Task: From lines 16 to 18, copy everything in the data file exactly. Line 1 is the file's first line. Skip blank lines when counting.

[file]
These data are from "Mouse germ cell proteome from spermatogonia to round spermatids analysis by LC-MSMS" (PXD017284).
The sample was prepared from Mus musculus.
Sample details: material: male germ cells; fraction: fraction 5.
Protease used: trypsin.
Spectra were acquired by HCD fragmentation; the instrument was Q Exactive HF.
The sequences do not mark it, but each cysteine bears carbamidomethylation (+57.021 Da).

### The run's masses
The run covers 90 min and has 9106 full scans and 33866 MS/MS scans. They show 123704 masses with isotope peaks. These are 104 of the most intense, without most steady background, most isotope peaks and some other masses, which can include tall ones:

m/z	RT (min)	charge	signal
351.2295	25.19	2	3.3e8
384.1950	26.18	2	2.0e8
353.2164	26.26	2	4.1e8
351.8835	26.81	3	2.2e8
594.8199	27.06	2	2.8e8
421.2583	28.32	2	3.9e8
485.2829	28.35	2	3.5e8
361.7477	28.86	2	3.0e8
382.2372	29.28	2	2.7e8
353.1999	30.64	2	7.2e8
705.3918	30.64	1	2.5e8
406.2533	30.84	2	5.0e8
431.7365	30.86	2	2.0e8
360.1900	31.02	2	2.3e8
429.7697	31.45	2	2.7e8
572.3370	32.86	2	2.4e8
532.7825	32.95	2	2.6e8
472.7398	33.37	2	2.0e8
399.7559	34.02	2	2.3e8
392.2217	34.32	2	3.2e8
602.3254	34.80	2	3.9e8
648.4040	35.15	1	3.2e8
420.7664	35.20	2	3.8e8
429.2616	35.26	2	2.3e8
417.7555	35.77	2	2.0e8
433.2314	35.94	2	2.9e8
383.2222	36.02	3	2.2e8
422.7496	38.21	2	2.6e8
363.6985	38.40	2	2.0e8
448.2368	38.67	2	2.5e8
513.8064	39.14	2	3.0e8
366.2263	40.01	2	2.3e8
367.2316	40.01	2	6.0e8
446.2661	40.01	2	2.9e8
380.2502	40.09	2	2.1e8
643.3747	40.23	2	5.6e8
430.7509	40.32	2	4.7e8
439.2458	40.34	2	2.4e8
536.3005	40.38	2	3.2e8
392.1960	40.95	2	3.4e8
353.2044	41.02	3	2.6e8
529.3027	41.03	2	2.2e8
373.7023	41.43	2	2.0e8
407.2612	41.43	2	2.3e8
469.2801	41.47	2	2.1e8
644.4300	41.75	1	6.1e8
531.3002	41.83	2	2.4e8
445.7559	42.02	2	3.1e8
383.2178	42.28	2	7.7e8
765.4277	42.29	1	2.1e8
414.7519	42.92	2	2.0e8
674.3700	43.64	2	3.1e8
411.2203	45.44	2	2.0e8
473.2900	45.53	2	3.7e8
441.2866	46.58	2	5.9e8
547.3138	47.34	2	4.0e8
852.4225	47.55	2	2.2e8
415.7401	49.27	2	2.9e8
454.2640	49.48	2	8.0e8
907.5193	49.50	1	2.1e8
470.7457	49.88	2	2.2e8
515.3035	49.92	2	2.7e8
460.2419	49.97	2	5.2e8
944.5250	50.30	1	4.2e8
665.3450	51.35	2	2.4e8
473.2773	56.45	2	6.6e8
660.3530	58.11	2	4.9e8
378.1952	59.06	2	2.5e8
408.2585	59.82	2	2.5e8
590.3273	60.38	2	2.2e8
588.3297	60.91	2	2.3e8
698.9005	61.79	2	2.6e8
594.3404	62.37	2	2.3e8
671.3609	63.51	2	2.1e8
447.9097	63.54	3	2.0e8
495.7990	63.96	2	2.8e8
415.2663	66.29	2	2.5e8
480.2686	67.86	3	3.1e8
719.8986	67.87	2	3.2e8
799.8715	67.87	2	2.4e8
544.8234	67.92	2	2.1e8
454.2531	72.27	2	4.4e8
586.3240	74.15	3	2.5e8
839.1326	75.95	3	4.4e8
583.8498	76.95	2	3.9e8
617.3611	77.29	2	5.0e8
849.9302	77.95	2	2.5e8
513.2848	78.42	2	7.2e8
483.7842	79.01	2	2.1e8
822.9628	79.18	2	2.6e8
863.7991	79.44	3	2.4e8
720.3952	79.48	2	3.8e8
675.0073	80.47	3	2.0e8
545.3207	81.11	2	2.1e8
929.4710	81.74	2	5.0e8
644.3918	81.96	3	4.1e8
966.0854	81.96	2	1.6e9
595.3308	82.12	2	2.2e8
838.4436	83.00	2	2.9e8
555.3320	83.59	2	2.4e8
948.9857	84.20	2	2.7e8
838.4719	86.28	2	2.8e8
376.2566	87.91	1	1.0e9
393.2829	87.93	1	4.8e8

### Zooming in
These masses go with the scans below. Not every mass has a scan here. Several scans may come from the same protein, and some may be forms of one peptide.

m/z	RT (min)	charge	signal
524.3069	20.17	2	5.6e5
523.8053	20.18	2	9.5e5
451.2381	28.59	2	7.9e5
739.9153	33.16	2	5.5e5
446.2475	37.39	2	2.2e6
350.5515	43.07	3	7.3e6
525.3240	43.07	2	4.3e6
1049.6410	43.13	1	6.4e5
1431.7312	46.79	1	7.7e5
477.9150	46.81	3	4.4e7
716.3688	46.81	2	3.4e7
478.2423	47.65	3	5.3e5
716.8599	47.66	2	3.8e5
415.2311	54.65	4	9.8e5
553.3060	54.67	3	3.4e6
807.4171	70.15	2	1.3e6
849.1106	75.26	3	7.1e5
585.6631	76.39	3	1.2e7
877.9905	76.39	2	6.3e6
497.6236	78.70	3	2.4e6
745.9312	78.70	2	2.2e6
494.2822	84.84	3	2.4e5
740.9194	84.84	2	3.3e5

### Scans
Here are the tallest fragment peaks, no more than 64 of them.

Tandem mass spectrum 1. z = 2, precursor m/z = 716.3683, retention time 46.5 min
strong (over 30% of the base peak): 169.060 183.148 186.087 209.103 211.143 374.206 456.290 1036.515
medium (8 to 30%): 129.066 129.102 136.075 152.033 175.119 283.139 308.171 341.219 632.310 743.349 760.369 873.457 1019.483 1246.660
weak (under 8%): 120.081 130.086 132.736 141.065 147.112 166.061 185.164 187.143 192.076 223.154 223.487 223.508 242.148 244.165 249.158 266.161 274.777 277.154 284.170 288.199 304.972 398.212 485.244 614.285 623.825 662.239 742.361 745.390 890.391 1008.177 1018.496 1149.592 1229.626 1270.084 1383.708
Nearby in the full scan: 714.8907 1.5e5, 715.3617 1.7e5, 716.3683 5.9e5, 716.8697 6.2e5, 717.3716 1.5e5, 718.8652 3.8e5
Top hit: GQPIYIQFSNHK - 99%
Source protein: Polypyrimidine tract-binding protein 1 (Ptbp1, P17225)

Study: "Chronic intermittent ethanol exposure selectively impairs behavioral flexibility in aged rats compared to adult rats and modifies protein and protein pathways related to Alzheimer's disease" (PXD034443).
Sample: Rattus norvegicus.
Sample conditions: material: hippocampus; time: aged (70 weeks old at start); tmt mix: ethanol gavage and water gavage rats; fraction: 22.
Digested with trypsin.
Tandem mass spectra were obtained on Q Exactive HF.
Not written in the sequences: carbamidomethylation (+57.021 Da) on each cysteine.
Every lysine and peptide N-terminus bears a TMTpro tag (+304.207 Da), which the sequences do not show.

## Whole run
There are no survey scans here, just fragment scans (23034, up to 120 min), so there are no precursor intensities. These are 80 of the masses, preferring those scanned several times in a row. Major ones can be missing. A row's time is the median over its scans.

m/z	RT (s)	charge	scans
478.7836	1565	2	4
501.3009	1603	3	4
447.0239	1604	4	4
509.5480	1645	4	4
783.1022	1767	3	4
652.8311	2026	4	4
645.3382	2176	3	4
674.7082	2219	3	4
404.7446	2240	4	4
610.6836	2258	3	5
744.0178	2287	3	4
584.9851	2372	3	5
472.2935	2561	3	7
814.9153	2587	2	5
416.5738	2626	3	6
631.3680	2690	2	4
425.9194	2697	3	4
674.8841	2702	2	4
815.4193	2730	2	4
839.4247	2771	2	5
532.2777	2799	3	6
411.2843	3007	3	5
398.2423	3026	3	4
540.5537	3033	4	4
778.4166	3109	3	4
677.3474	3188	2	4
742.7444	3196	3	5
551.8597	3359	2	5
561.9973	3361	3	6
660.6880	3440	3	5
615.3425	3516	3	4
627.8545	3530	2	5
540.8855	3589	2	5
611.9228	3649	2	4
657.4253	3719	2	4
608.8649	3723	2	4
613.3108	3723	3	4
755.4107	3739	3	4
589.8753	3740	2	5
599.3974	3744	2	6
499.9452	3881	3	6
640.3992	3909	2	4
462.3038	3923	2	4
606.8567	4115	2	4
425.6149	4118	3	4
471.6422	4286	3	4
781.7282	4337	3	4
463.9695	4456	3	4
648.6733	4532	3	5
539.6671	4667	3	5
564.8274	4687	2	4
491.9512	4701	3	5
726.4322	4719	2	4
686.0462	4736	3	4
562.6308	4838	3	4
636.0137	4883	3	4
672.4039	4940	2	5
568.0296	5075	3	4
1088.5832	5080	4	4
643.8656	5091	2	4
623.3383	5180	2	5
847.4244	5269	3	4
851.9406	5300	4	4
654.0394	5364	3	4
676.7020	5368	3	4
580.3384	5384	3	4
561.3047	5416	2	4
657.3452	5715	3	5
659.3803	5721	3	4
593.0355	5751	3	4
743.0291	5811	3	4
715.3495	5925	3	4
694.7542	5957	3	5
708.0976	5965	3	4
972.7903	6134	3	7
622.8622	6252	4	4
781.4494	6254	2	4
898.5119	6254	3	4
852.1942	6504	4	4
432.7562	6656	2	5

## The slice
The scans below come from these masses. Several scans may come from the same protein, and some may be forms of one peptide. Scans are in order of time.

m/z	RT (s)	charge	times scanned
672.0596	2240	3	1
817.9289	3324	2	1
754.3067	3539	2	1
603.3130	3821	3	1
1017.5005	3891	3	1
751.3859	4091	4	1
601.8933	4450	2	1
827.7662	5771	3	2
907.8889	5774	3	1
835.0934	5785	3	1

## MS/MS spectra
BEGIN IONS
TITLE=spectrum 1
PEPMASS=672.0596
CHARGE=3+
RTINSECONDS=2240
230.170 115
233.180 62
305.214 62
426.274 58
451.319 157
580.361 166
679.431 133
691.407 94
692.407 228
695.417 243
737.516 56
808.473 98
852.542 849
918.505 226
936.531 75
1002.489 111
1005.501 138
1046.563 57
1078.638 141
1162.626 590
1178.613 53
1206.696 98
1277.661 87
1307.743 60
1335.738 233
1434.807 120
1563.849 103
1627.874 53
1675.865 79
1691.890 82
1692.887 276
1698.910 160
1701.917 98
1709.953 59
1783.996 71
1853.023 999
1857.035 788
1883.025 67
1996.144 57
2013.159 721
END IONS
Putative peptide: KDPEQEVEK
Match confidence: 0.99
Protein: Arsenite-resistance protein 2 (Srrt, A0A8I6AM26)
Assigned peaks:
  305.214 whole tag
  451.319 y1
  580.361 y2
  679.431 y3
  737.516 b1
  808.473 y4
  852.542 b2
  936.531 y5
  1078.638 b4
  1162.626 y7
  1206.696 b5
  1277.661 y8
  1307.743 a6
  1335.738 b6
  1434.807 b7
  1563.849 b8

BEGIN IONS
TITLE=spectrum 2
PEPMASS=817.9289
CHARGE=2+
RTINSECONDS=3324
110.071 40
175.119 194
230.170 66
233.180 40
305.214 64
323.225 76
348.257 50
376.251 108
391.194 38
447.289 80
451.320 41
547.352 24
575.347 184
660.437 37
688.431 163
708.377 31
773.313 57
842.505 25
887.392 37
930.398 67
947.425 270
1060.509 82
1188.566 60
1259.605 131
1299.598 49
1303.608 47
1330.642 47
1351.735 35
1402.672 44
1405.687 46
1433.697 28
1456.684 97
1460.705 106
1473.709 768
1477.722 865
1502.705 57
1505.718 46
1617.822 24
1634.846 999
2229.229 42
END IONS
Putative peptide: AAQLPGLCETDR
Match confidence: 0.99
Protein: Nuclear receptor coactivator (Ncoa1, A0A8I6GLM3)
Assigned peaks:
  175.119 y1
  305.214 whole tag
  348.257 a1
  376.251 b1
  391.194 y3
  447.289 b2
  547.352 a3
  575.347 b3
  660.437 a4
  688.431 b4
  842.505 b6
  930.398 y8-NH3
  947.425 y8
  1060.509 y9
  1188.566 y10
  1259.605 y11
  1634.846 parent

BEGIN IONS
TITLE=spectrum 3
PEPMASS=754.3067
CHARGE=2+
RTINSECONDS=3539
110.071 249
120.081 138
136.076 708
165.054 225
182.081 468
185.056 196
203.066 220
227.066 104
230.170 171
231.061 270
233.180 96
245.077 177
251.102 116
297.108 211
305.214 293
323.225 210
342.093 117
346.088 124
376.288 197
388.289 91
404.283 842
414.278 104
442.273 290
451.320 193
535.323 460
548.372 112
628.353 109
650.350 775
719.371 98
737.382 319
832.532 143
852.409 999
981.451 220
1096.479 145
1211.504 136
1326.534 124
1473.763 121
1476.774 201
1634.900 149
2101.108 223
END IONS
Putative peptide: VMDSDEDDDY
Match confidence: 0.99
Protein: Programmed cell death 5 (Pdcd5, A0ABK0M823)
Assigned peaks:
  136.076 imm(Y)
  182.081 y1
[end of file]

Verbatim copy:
485.2829	28.35	2	3.5e8
361.7477	28.86	2	3.0e8
382.2372	29.28	2	2.7e8